Funeral Customs Around the World

Funeral Customs Around the World Brazil

Last Updated: 27th January 2022

Brazilian funerals usually take place within 48 hours of a person’s death and takes place in a building specific for the deceased person’s family and friends to mourn them called a ‘velórios’.  Mourning does not take place in any home dwelling. 

Unlike other South American countries, the Brazilians do not celebrate death but focus on the sadness and pain when someone dies, expressing their grief vocally. 

It is common to hear those mourning for a loved one wailing, crying loudly or even hugging and kissing the deceased.  There may be occasions where a person throws themselves at the coffin as it is placed in the pit and it has been known for mourners to faint during their moments of grief.

Christianity is the widely followed in Brazil and so that may be the reason that burials are more popular than cremation, although cremation is accepted and does take place in Brazilian death care.  There is a much larger number of cemeteries than crematoriums in Brazilian cities and towns.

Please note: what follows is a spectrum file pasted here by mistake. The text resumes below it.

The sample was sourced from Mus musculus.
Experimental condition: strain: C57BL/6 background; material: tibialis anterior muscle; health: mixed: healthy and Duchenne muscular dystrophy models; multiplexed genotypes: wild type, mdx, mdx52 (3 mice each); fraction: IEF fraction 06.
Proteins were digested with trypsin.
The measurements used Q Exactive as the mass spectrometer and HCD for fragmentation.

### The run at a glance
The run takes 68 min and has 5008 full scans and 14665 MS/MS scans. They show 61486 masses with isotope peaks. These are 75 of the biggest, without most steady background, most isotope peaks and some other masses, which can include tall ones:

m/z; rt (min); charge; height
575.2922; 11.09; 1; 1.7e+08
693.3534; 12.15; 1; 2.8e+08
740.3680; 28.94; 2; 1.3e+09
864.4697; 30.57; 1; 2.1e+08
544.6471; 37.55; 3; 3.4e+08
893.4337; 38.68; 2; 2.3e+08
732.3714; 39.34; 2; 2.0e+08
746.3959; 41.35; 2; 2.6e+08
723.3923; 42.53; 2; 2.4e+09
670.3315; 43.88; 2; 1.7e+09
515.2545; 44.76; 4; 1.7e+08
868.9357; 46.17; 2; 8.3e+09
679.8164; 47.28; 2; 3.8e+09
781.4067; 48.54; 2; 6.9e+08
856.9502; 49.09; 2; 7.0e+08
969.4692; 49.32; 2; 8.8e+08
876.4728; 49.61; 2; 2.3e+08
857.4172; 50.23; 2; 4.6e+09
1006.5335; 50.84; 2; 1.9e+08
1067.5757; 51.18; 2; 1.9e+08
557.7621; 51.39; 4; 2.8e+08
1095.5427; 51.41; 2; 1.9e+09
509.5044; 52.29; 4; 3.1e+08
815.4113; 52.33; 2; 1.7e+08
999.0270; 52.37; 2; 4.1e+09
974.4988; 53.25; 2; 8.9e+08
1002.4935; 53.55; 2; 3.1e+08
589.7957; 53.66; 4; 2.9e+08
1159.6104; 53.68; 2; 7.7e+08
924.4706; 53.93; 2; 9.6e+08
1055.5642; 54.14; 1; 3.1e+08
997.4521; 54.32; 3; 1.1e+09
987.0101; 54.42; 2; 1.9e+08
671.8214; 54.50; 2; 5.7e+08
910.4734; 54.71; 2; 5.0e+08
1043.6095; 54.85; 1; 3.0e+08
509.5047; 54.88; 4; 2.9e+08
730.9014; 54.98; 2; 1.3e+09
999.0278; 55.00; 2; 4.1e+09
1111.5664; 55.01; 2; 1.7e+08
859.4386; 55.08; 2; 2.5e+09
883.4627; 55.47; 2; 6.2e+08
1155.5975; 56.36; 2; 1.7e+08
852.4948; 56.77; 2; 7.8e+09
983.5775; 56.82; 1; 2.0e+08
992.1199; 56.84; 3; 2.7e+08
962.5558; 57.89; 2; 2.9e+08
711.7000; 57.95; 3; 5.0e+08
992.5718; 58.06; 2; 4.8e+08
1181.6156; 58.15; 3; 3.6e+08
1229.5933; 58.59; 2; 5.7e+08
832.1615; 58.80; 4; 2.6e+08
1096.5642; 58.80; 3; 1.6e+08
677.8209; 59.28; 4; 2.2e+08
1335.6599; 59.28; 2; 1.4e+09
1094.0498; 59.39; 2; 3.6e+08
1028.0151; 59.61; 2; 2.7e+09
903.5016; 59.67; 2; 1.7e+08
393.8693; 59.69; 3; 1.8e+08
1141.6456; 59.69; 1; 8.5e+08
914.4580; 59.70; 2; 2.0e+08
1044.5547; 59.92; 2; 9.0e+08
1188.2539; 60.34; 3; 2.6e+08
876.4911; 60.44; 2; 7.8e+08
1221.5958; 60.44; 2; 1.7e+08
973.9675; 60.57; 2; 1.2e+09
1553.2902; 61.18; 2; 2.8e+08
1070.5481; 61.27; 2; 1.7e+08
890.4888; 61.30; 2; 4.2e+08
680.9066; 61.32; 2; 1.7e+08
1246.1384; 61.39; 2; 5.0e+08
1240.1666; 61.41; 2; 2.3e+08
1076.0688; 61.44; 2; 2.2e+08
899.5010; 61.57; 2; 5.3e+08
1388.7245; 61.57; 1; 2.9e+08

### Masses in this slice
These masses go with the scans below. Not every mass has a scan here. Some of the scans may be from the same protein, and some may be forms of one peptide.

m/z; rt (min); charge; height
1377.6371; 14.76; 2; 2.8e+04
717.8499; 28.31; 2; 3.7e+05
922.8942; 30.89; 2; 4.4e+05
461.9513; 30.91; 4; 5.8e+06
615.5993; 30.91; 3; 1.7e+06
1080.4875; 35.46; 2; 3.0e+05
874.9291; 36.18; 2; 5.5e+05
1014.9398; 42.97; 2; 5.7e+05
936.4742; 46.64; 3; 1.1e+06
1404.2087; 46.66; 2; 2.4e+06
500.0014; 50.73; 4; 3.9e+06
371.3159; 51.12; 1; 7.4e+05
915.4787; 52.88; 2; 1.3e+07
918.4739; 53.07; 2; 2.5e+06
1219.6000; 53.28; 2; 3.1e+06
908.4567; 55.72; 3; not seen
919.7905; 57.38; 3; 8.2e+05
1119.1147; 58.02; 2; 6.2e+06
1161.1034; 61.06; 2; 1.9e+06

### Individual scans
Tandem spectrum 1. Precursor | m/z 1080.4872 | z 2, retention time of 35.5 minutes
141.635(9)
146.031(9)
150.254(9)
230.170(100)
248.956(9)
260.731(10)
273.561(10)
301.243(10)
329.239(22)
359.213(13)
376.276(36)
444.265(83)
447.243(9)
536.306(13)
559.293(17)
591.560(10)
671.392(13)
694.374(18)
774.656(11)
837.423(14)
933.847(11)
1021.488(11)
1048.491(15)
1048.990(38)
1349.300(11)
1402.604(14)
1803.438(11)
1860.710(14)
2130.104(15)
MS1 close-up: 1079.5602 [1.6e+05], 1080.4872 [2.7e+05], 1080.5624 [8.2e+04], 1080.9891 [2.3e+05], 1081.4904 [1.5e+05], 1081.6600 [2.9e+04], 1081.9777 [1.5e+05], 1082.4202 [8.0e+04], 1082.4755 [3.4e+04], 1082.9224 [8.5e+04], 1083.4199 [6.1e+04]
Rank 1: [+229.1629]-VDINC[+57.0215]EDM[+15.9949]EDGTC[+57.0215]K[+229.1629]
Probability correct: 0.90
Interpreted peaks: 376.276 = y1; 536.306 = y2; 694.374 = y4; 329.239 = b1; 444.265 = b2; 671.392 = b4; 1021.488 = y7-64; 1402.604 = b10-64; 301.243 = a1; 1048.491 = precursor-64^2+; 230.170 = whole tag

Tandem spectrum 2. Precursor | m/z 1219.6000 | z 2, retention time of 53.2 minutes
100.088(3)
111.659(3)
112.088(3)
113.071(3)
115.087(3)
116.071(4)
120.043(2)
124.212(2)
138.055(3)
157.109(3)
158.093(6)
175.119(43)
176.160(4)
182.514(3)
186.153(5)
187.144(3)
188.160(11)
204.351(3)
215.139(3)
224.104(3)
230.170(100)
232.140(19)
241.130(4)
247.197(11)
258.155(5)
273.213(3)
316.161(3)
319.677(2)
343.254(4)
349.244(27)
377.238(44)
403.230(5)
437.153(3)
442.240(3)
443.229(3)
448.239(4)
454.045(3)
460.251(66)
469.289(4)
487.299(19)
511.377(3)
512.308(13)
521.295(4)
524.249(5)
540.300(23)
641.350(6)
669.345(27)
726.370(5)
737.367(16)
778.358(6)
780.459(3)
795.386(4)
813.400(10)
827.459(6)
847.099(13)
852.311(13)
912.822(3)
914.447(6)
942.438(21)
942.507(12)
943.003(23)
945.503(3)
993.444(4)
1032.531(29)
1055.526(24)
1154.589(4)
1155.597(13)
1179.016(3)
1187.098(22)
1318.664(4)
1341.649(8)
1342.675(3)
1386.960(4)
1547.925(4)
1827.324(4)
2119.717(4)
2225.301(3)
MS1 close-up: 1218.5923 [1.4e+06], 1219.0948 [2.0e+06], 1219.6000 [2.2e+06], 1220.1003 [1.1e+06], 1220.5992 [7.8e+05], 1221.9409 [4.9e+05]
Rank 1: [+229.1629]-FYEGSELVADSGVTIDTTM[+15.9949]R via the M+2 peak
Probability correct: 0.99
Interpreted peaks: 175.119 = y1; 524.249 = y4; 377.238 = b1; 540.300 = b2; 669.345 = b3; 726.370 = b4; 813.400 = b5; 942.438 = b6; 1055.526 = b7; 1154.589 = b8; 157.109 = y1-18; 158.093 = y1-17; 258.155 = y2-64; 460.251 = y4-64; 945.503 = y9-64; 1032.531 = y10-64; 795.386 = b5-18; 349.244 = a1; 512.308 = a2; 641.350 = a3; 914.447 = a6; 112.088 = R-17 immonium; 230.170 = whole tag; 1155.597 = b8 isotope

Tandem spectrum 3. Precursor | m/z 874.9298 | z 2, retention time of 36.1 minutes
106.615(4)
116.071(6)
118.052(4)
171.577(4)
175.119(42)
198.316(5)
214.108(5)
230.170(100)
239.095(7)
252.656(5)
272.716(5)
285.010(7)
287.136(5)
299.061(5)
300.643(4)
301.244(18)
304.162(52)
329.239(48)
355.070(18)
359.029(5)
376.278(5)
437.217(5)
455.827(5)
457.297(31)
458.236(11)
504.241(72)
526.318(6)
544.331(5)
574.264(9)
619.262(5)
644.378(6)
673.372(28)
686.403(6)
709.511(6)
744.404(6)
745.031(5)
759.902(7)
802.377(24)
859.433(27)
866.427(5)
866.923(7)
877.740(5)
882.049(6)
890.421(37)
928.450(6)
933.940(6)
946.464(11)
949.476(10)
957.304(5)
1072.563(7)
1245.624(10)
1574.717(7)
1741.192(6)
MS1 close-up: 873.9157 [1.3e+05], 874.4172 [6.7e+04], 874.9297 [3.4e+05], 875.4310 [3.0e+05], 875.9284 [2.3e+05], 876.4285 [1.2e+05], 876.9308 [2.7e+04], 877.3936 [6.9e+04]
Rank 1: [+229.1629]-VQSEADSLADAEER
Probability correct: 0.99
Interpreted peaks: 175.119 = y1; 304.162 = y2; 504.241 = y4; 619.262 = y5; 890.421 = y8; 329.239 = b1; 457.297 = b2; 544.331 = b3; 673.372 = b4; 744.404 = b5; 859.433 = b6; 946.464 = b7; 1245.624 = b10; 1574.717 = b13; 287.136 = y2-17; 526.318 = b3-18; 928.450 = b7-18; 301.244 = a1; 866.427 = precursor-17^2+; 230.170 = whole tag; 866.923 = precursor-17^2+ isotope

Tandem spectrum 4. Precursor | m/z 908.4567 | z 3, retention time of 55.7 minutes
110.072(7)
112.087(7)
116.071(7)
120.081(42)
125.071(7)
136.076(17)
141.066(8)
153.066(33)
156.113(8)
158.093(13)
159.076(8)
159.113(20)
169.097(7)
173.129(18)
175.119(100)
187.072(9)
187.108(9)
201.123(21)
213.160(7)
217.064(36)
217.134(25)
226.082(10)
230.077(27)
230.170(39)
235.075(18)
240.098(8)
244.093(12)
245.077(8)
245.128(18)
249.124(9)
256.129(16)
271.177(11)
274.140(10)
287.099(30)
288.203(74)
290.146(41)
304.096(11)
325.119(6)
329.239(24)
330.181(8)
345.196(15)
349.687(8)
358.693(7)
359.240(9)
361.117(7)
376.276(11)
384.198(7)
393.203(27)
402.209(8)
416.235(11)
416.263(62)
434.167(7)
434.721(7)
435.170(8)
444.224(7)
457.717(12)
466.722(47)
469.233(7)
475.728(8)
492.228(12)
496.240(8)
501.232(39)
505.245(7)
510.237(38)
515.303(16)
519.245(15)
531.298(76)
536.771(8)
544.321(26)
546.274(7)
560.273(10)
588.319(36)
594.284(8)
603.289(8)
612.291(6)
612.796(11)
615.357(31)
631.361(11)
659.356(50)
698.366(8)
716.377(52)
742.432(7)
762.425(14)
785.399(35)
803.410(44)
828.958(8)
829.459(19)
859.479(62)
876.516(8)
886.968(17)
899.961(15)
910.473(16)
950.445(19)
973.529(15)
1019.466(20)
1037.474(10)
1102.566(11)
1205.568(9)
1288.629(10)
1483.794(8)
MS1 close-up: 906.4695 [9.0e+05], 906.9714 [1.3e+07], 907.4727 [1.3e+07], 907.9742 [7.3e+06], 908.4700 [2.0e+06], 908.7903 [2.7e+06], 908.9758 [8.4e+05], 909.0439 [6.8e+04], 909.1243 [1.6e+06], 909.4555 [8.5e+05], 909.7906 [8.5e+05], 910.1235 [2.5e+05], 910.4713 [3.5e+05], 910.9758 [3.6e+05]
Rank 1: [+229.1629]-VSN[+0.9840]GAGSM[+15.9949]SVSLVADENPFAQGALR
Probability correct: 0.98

However, flowers are not common at funerals.  In order to avoid taking anything away from the deceased, nothing is done to perceive that.  For example, food and drink is not provided and is considered offensive to ask for something to eat or drink.

Those attending funerals for a loved one in Brazil are often dressed casually, formal dress is not expected and we wonder if this is part of the custom to keep the deceased person at the forefront of everything when grieving for them?

If a family cannot afford to pay for their loved one’s funeral, it is offered for free.  If the deceased person has chosen to donate their organs, they also receive the funeral for free.

Online streaming services for the funeral referred to as ‘social media funerals’ are often offered due to the very short time a funeral takes place after a person dies.  It is quite common in Brazil to be offered a virtual way of attending. 

This also applies to wakes as ‘virtual wakes’ allow people to get together if they live far away but want to share in the grief of those that are mourning. 

Unlike the speed in which a funeral takes place after a death, the mourning period tends to last for a much longer period. 

A memorial and a variety of events in which family and friends can grieve for their lost loved one are organised and, during that period, friends and family help out with everyday duties that are required (such as cooking, cleaning, washing up and doing the laundry).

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